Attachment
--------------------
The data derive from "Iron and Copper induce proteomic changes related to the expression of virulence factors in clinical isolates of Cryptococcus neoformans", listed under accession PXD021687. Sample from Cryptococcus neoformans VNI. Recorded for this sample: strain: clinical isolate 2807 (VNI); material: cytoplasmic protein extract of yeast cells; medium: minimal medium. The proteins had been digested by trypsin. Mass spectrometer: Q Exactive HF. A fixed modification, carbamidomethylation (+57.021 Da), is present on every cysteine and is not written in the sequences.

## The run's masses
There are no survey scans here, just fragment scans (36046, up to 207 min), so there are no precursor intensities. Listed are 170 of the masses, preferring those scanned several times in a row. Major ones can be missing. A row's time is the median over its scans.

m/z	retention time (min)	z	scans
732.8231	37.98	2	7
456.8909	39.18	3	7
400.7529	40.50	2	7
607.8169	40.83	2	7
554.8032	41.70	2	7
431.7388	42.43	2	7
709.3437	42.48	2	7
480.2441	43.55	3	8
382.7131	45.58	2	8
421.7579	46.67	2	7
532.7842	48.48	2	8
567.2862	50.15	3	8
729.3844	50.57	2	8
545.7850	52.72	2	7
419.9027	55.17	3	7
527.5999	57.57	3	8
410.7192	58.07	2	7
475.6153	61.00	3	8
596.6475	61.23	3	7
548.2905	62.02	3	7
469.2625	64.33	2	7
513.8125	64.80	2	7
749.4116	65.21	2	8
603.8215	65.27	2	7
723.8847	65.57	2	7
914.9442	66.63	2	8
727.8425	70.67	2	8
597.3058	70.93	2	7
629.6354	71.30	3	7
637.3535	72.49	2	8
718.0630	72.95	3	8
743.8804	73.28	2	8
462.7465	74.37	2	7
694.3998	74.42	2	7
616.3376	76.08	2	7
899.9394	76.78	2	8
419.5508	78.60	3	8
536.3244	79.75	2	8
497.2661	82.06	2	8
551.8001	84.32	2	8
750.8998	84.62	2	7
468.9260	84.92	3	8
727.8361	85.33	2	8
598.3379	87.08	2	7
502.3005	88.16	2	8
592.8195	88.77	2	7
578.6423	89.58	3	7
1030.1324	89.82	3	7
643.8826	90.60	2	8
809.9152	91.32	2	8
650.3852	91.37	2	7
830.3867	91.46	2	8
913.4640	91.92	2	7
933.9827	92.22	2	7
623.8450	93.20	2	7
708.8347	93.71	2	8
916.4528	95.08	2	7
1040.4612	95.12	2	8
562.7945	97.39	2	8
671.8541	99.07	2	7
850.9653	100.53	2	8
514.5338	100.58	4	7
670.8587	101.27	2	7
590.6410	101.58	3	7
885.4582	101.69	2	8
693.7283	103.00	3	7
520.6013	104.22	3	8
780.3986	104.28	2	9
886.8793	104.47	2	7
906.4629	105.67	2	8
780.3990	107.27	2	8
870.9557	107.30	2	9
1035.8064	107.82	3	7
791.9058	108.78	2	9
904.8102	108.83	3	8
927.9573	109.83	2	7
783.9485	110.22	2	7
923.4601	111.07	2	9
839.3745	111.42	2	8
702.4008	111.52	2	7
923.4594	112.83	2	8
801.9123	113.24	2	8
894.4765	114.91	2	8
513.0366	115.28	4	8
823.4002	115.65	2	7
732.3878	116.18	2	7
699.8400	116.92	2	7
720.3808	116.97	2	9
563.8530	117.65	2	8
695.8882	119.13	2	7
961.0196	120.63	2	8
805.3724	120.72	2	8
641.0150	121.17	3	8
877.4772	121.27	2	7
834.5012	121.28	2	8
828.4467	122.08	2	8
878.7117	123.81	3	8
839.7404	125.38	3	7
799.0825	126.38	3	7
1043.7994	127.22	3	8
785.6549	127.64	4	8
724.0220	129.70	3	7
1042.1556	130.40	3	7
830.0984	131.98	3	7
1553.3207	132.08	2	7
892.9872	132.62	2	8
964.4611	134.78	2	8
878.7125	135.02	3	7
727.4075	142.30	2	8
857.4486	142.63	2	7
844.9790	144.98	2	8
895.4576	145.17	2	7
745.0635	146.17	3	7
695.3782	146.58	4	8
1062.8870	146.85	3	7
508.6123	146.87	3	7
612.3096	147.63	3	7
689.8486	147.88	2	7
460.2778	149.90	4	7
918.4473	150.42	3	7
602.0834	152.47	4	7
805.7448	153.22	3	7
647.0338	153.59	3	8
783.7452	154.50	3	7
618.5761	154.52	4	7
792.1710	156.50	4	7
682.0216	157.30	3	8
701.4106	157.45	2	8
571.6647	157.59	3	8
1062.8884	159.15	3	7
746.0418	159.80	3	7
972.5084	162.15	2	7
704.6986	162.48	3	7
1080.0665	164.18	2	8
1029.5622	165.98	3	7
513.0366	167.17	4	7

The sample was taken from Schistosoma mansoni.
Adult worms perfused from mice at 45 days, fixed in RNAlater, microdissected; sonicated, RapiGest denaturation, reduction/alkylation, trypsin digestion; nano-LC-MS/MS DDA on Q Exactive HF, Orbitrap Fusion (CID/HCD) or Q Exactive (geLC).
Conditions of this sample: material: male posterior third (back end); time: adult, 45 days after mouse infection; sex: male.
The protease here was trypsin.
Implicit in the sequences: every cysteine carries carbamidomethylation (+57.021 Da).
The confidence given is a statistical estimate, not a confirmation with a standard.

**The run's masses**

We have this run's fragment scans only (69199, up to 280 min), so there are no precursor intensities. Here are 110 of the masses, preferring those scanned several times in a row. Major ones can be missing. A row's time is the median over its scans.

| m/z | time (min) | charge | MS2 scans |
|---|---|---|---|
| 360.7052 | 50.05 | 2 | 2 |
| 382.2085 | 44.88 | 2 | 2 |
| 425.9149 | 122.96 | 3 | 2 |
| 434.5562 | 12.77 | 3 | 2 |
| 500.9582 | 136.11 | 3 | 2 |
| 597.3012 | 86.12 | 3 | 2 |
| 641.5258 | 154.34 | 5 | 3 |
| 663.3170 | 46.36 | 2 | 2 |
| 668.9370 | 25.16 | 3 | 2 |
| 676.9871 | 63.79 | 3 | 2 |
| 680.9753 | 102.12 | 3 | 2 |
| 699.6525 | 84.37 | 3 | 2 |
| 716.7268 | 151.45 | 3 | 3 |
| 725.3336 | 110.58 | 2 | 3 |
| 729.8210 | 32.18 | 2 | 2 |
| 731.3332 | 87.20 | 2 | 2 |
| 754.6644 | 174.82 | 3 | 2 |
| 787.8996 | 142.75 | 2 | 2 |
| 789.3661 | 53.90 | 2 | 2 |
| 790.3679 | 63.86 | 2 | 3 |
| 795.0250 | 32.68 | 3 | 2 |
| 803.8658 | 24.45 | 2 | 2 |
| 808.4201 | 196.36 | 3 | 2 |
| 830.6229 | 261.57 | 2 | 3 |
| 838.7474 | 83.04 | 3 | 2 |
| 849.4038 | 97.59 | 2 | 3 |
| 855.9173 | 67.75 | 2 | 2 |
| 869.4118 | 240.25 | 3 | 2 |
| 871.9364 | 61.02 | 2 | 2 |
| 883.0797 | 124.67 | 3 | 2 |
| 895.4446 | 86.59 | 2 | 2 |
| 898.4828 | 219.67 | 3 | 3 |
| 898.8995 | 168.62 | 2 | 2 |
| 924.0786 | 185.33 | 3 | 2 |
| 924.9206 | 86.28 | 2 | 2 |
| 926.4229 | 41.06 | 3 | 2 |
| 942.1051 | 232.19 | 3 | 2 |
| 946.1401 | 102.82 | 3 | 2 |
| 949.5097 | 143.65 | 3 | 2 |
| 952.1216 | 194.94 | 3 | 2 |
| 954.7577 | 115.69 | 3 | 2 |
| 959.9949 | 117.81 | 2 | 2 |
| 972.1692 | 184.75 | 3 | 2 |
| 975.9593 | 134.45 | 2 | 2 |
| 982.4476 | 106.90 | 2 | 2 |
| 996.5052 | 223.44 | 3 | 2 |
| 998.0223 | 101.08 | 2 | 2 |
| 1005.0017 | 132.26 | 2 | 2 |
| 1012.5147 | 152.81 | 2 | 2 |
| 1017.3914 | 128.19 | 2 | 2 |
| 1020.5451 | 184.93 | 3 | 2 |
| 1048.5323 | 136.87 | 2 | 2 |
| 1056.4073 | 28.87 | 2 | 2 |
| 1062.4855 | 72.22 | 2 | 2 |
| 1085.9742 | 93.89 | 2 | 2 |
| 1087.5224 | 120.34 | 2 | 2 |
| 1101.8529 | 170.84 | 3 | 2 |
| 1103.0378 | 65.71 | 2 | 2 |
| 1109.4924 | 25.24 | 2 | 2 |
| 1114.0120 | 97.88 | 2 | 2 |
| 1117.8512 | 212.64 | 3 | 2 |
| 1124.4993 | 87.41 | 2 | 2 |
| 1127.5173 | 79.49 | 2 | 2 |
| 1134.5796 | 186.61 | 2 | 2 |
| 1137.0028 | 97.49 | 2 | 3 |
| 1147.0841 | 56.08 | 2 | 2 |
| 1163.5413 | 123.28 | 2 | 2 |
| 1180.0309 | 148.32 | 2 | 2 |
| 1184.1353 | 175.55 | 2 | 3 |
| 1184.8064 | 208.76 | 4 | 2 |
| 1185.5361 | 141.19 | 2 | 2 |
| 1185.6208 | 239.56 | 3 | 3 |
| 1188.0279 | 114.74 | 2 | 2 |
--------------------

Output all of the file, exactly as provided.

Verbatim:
The data derive from "Iron and Copper induce proteomic changes related to the expression of virulence factors in clinical isolates of Cryptococcus neoformans", listed under accession PXD021687. Sample from Cryptococcus neoformans VNI. Recorded for this sample: strain: clinical isolate 2807 (VNI); material: cytoplasmic protein extract of yeast cells; medium: minimal medium. The proteins had been digested by trypsin. Mass spectrometer: Q Exactive HF. A fixed modification, carbamidomethylation (+57.021 Da), is present on every cysteine and is not written in the sequences.

## The run's masses
There are no survey scans here, just fragment scans (36046, up to 207 min), so there are no precursor intensities. Listed are 170 of the masses, preferring those scanned several times in a row. Major ones can be missing. A row's time is the median over its scans.

m/z	retention time (min)	z	scans
732.8231	37.98	2	7
456.8909	39.18	3	7
400.7529	40.50	2	7
607.8169	40.83	2	7
554.8032	41.70	2	7
431.7388	42.43	2	7
709.3437	42.48	2	7
480.2441	43.55	3	8
382.7131	45.58	2	8
421.7579	46.67	2	7
532.7842	48.48	2	8
567.2862	50.15	3	8
729.3844	50.57	2	8
545.7850	52.72	2	7
419.9027	55.17	3	7
527.5999	57.57	3	8
410.7192	58.07	2	7
475.6153	61.00	3	8
596.6475	61.23	3	7
548.2905	62.02	3	7
469.2625	64.33	2	7
513.8125	64.80	2	7
749.4116	65.21	2	8
603.8215	65.27	2	7
723.8847	65.57	2	7
914.9442	66.63	2	8
727.8425	70.67	2	8
597.3058	70.93	2	7
629.6354	71.30	3	7
637.3535	72.49	2	8
718.0630	72.95	3	8
743.8804	73.28	2	8
462.7465	74.37	2	7
694.3998	74.42	2	7
616.3376	76.08	2	7
899.9394	76.78	2	8
419.5508	78.60	3	8
536.3244	79.75	2	8
497.2661	82.06	2	8
551.8001	84.32	2	8
750.8998	84.62	2	7
468.9260	84.92	3	8
727.8361	85.33	2	8
598.3379	87.08	2	7
502.3005	88.16	2	8
592.8195	88.77	2	7
578.6423	89.58	3	7
1030.1324	89.82	3	7
643.8826	90.60	2	8
809.9152	91.32	2	8
650.3852	91.37	2	7
830.3867	91.46	2	8
913.4640	91.92	2	7
933.9827	92.22	2	7
623.8450	93.20	2	7
708.8347	93.71	2	8
916.4528	95.08	2	7
1040.4612	95.12	2	8
562.7945	97.39	2	8
671.8541	99.07	2	7
850.9653	100.53	2	8
514.5338	100.58	4	7
670.8587	101.27	2	7
590.6410	101.58	3	7
885.4582	101.69	2	8
693.7283	103.00	3	7
520.6013	104.22	3	8
780.3986	104.28	2	9
886.8793	104.47	2	7
906.4629	105.67	2	8
780.3990	107.27	2	8
870.9557	107.30	2	9
1035.8064	107.82	3	7
791.9058	108.78	2	9
904.8102	108.83	3	8
927.9573	109.83	2	7
783.9485	110.22	2	7
923.4601	111.07	2	9
839.3745	111.42	2	8
702.4008	111.52	2	7
923.4594	112.83	2	8
801.9123	113.24	2	8
894.4765	114.91	2	8
513.0366	115.28	4	8
823.4002	115.65	2	7
732.3878	116.18	2	7
699.8400	116.92	2	7
720.3808	116.97	2	9
563.8530	117.65	2	8
695.8882	119.13	2	7
961.0196	120.63	2	8
805.3724	120.72	2	8
641.0150	121.17	3	8
877.4772	121.27	2	7
834.5012	121.28	2	8
828.4467	122.08	2	8
878.7117	123.81	3	8
839.7404	125.38	3	7
799.0825	126.38	3	7
1043.7994	127.22	3	8
785.6549	127.64	4	8
724.0220	129.70	3	7
1042.1556	130.40	3	7
830.0984	131.98	3	7
1553.3207	132.08	2	7
892.9872	132.62	2	8
964.4611	134.78	2	8
878.7125	135.02	3	7
727.4075	142.30	2	8
857.4486	142.63	2	7
844.9790	144.98	2	8
895.4576	145.17	2	7
745.0635	146.17	3	7
695.3782	146.58	4	8
1062.8870	146.85	3	7
508.6123	146.87	3	7
612.3096	147.63	3	7
689.8486	147.88	2	7
460.2778	149.90	4	7
918.4473	150.42	3	7
602.0834	152.47	4	7
805.7448	153.22	3	7
647.0338	153.59	3	8
783.7452	154.50	3	7
618.5761	154.52	4	7
792.1710	156.50	4	7
682.0216	157.30	3	8
701.4106	157.45	2	8
571.6647	157.59	3	8
1062.8884	159.15	3	7
746.0418	159.80	3	7
972.5084	162.15	2	7
704.6986	162.48	3	7
1080.0665	164.18	2	8
1029.5622	165.98	3	7
513.0366	167.17	4	7

The sample was taken from Schistosoma mansoni.
Adult worms perfused from mice at 45 days, fixed in RNAlater, microdissected; sonicated, RapiGest denaturation, reduction/alkylation, trypsin digestion; nano-LC-MS/MS DDA on Q Exactive HF, Orbitrap Fusion (CID/HCD) or Q Exactive (geLC).
Conditions of this sample: material: male posterior third (back end); time: adult, 45 days after mouse infection; sex: male.
The protease here was trypsin.
Implicit in the sequences: every cysteine carries carbamidomethylation (+57.021 Da).
The confidence given is a statistical estimate, not a confirmation with a standard.

**The run's masses**

We have this run's fragment scans only (69199, up to 280 min), so there are no precursor intensities. Here are 110 of the masses, preferring those scanned several times in a row. Major ones can be missing. A row's time is the median over its scans.

| m/z | time (min) | charge | MS2 scans |
|---|---|---|---|
| 360.7052 | 50.05 | 2 | 2 |
| 382.2085 | 44.88 | 2 | 2 |
| 425.9149 | 122.96 | 3 | 2 |
| 434.5562 | 12.77 | 3 | 2 |
| 500.9582 | 136.11 | 3 | 2 |
| 597.3012 | 86.12 | 3 | 2 |
| 641.5258 | 154.34 | 5 | 3 |
| 663.3170 | 46.36 | 2 | 2 |
| 668.9370 | 25.16 | 3 | 2 |
| 676.9871 | 63.79 | 3 | 2 |
| 680.9753 | 102.12 | 3 | 2 |
| 699.6525 | 84.37 | 3 | 2 |
| 716.7268 | 151.45 | 3 | 3 |
| 725.3336 | 110.58 | 2 | 3 |
| 729.8210 | 32.18 | 2 | 2 |
| 731.3332 | 87.20 | 2 | 2 |
| 754.6644 | 174.82 | 3 | 2 |
| 787.8996 | 142.75 | 2 | 2 |
| 789.3661 | 53.90 | 2 | 2 |
| 790.3679 | 63.86 | 2 | 3 |
| 795.0250 | 32.68 | 3 | 2 |
| 803.8658 | 24.45 | 2 | 2 |
| 808.4201 | 196.36 | 3 | 2 |
| 830.6229 | 261.57 | 2 | 3 |
| 838.7474 | 83.04 | 3 | 2 |
| 849.4038 | 97.59 | 2 | 3 |
| 855.9173 | 67.75 | 2 | 2 |
| 869.4118 | 240.25 | 3 | 2 |
| 871.9364 | 61.02 | 2 | 2 |
| 883.0797 | 124.67 | 3 | 2 |
| 895.4446 | 86.59 | 2 | 2 |
| 898.4828 | 219.67 | 3 | 3 |
| 898.8995 | 168.62 | 2 | 2 |
| 924.0786 | 185.33 | 3 | 2 |
| 924.9206 | 86.28 | 2 | 2 |
| 926.4229 | 41.06 | 3 | 2 |
| 942.1051 | 232.19 | 3 | 2 |
| 946.1401 | 102.82 | 3 | 2 |
| 949.5097 | 143.65 | 3 | 2 |
| 952.1216 | 194.94 | 3 | 2 |
| 954.7577 | 115.69 | 3 | 2 |
| 959.9949 | 117.81 | 2 | 2 |
| 972.1692 | 184.75 | 3 | 2 |
| 975.9593 | 134.45 | 2 | 2 |
| 982.4476 | 106.90 | 2 | 2 |
| 996.5052 | 223.44 | 3 | 2 |
| 998.0223 | 101.08 | 2 | 2 |
| 1005.0017 | 132.26 | 2 | 2 |
| 1012.5147 | 152.81 | 2 | 2 |
| 1017.3914 | 128.19 | 2 | 2 |
| 1020.5451 | 184.93 | 3 | 2 |
| 1048.5323 | 136.87 | 2 | 2 |
| 1056.4073 | 28.87 | 2 | 2 |
| 1062.4855 | 72.22 | 2 | 2 |
| 1085.9742 | 93.89 | 2 | 2 |
| 1087.5224 | 120.34 | 2 | 2 |
| 1101.8529 | 170.84 | 3 | 2 |
| 1103.0378 | 65.71 | 2 | 2 |
| 1109.4924 | 25.24 | 2 | 2 |
| 1114.0120 | 97.88 | 2 | 2 |
| 1117.8512 | 212.64 | 3 | 2 |
| 1124.4993 | 87.41 | 2 | 2 |
| 1127.5173 | 79.49 | 2 | 2 |
| 1134.5796 | 186.61 | 2 | 2 |
| 1137.0028 | 97.49 | 2 | 3 |
| 1147.0841 | 56.08 | 2 | 2 |
| 1163.5413 | 123.28 | 2 | 2 |
| 1180.0309 | 148.32 | 2 | 2 |
| 1184.1353 | 175.55 | 2 | 3 |
| 1184.8064 | 208.76 | 4 | 2 |
| 1185.5361 | 141.19 | 2 | 2 |
| 1185.6208 | 239.56 | 3 | 3 |
| 1188.0279 | 114.74 | 2 | 2 |